Stepping off Naples’ Fifth Avenue South and into Shaw Gallery is like stepping into another dimension. Light moves differently in this corner of the world, refracting through translucent obelisks and glinting off anthropomorphic sculptures in repose. At any moment, when owner Jay Shaw decides to push a button on a small remote, the lighting changes, transforming the space again.
The gallery is at once a repository of fine art, a playground and a classroom for Jay, an art novice-turned-gallerist. A list of university credentials does not follow his title; Jay’s keen eye evolved organically through family and conversations with living artists worldwide. His excitement and curiosity engender a spirit of investigation and necessitate him to create a space worthy of the work that speaks to him.
Jay’s grandparents built Shaw Gallery on Fifth Avenue in 1988 to display the work of his sculptor grandfather, Kenneth Shaw. Over the years, the space developed to include sculptures and paintings from renowned international artists. Meanwhile, Jay was living in California, periodically visiting his grandparents and marveling at the easy-going way of life people seemed to enjoy in Naples.
Ten years ago, at 21, the then-car salesman moved to Naples and started working with his grandmother, launching his experience-driven study of art. Jay remembers the first piece he purchased for his personal collection in his early years at Shaw. The painting depicted the bridge where he proposed to his wife, Marla, who co-owns the gallery with him. “I fell in love with the painting—the emotion it gave me,” Jay says. He saw the art through the eyes of a collector who buys for passion and connection, not simply investment potential.
A visit to the Imagine Museum, a trove of contemporary glass art a couple hours north in St. Petersburg, in 2020 opened his eyes to the wide-ranging marvels of modern-day glass art. “They had the most incredible collection of glass sculptures I had ever seen, at scales I didn’t even know were possible,” Jay says. When he saw the work of Dutch-born artist Peter Bremers—with its imposing abstract forms that catch and refract light with intention—the curator-in-training knew what he wanted to focus on. “I thought, ‘I want my gallery to look like this,’” he says.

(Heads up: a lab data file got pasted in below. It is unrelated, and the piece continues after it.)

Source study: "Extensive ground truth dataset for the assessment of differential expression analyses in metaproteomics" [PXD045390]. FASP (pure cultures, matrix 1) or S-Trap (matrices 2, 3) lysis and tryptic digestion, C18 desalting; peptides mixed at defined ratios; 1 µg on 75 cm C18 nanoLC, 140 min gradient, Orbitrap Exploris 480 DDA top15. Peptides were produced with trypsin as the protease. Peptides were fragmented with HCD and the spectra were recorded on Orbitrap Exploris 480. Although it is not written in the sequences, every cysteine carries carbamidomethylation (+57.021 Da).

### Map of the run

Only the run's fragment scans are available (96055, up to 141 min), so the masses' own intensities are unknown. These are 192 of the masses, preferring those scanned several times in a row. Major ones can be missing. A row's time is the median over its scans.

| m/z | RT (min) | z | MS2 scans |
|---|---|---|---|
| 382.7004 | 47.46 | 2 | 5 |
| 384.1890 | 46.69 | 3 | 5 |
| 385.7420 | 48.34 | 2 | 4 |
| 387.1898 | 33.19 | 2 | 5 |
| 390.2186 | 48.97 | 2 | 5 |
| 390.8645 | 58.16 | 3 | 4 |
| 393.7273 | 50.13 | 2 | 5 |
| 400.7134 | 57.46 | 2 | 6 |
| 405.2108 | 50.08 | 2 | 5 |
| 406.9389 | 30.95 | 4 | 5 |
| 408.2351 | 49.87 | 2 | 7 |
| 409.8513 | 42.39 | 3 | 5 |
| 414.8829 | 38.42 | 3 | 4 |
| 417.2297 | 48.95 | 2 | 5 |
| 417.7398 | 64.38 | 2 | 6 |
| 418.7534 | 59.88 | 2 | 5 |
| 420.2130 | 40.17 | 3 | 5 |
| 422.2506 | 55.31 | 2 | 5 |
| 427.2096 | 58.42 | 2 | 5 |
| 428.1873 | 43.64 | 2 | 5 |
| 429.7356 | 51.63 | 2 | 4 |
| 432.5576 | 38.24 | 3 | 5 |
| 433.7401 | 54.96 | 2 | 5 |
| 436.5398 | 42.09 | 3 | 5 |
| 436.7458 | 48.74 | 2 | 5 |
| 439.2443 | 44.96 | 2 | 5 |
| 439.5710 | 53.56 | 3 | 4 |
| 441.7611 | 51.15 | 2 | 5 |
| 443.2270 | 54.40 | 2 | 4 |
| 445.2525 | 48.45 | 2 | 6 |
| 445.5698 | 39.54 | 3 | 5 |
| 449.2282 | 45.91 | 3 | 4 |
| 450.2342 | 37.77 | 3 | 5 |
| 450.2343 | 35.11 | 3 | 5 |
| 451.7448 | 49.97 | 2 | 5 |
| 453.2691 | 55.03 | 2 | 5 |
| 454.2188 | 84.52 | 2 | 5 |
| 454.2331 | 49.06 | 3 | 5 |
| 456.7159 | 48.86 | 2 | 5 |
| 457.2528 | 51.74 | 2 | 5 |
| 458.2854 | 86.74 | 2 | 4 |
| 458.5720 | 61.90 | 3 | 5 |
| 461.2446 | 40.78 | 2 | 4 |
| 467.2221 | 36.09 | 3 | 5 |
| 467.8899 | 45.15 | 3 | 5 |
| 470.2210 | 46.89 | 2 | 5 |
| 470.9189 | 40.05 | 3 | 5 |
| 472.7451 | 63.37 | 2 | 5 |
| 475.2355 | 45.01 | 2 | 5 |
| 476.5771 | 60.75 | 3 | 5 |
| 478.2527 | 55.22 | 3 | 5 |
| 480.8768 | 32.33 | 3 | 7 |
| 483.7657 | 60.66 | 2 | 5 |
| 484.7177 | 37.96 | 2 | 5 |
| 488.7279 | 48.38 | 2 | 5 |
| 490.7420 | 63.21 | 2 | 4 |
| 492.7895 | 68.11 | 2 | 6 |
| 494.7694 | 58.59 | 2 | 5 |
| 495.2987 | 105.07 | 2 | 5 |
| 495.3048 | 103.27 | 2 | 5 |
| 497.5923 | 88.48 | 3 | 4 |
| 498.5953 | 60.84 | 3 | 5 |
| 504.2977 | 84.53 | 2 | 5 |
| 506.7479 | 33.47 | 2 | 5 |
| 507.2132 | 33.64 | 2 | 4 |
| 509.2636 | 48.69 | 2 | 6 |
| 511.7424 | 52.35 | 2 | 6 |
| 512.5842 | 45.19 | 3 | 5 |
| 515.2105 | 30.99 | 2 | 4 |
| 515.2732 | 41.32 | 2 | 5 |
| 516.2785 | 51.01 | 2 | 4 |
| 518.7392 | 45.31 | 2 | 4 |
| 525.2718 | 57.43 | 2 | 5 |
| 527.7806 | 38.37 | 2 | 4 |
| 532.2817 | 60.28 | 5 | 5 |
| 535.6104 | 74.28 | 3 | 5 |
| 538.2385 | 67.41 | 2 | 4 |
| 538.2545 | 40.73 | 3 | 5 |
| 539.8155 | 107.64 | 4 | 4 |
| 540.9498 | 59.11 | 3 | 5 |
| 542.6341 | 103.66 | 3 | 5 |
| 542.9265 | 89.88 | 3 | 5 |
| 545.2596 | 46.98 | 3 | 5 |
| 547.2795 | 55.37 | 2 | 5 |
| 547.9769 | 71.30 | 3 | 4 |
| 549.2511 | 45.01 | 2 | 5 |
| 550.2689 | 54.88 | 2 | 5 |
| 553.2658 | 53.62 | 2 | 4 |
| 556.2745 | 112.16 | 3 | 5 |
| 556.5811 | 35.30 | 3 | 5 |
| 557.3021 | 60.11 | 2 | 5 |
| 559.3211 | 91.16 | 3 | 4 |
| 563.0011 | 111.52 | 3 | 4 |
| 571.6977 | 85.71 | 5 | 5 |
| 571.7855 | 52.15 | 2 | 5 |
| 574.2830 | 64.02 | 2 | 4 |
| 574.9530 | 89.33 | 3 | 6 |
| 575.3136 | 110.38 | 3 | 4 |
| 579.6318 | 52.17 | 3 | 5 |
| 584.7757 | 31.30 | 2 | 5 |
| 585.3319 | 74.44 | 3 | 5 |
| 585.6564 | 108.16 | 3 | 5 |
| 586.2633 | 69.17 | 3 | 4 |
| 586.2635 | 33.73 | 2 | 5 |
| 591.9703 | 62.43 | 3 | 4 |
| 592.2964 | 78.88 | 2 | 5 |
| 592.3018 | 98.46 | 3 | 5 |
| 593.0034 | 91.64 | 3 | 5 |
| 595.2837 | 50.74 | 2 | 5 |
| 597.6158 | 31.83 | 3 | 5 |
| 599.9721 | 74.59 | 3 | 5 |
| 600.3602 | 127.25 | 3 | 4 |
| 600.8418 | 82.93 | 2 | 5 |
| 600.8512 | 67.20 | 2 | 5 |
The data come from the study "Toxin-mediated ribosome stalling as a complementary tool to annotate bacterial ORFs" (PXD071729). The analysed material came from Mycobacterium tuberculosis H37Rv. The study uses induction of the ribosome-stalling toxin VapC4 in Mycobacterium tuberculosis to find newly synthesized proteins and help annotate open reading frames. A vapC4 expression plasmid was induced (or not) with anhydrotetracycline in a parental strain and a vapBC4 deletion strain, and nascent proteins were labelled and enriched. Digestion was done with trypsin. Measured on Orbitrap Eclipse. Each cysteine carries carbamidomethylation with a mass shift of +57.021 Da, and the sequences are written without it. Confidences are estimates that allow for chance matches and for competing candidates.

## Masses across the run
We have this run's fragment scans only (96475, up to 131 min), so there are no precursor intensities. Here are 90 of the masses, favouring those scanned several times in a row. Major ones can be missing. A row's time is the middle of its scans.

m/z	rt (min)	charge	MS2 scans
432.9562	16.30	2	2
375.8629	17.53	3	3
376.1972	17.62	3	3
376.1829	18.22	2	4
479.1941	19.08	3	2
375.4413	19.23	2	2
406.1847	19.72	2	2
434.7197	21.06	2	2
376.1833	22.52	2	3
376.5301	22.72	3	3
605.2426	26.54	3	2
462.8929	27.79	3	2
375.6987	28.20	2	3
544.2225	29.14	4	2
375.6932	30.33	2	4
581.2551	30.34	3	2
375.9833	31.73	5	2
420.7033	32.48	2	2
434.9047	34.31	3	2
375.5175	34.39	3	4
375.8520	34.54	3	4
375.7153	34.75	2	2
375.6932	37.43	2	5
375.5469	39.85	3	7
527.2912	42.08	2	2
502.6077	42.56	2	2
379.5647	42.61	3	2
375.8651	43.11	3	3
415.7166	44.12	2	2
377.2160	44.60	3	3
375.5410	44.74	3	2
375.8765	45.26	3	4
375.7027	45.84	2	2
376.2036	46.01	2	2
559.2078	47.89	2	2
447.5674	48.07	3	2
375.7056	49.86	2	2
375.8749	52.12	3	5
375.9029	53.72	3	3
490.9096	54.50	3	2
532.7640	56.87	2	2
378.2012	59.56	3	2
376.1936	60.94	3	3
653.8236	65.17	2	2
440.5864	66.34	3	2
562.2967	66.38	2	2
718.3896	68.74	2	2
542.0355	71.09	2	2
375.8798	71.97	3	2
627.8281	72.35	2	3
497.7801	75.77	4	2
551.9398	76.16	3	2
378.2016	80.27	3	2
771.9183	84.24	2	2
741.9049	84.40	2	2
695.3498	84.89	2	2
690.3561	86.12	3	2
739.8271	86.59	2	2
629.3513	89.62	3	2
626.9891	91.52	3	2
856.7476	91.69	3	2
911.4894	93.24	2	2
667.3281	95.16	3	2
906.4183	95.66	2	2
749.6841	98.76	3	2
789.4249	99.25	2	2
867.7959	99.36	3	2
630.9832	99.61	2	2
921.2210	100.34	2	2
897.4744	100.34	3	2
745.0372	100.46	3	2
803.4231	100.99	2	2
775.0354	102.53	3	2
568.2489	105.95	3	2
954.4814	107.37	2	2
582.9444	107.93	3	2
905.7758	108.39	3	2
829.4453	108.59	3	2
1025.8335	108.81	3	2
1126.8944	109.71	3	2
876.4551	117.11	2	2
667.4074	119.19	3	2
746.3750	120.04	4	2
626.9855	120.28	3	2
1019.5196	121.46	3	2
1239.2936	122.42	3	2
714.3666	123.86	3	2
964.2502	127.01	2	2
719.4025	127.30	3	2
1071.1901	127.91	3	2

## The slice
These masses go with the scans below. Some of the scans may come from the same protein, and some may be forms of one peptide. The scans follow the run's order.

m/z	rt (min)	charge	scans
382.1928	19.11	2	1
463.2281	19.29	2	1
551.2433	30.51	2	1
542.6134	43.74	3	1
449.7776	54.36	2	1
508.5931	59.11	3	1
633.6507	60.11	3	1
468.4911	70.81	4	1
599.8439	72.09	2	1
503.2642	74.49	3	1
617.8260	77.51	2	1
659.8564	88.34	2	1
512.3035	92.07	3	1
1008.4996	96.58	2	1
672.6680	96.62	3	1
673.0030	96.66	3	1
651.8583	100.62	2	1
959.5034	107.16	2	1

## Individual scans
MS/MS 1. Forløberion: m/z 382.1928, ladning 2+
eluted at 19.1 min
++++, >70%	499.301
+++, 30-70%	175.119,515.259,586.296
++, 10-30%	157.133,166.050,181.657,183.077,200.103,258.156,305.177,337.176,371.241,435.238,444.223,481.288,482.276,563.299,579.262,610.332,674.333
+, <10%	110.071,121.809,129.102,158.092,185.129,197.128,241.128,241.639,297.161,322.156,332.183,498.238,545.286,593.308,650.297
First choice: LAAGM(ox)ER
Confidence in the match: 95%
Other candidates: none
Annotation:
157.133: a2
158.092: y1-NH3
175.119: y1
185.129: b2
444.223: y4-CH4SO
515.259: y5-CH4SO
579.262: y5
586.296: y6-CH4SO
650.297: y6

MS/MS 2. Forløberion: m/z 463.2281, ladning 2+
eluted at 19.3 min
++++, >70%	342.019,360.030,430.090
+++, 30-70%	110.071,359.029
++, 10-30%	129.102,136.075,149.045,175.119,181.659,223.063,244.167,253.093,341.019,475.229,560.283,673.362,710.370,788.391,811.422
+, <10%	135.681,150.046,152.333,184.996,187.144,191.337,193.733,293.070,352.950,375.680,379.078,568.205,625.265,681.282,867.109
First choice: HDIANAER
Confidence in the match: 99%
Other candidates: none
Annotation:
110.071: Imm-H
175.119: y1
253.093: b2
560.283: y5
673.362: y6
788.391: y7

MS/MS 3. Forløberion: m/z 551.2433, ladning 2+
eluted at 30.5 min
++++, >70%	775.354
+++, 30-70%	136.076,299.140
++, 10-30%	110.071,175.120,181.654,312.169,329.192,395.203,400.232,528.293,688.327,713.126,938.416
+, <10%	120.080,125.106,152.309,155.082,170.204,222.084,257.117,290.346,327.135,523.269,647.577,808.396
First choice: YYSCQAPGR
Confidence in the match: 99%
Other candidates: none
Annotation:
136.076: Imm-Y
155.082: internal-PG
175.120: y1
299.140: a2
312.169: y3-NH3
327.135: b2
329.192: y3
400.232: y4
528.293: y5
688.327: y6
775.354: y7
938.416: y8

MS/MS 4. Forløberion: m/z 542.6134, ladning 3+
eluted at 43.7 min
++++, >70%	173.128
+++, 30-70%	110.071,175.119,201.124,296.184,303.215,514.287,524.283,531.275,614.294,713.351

That year, Jay purchased Shaw Gallery from his grandmother and dove head first into the world of glass, pulling on his family’s existing connections with glass artists Toland Sand and Richard Royal to entice other contemporary makers to work with him. Jay made cold calls to Chicago, the Netherlands, the Czech Republic and beyond, leaving earnest voicemails when his calls went unanswered. The strategy was a long shot, but it paid off.
Today, Shaw Gallery represents 19 well-regarded glass artists. And, while Jay still sells in other mediums—Andre Kohn’s paintings are prominently featured—the gallery primarily focuses on glass.
In the brightly lit labyrinthine gallery, Peter Bremers’ complex sculptures, recalling glaciers, canyons and waves, stand among works by Rick Eggert, Hiroshi Yamano and Chicago native Jon Kuhn, known for his galactic-esque cubes. “It’s a labor of love for these guys. I’ll be talking to Jon Kuhn on the phone, and he’ll say, ‘Man, the second you sell that, I’m going to take all that money and make an even bigger piece.’ He’s got all these big dreams and visions, and he just wants to make art. I love that,” Jay says.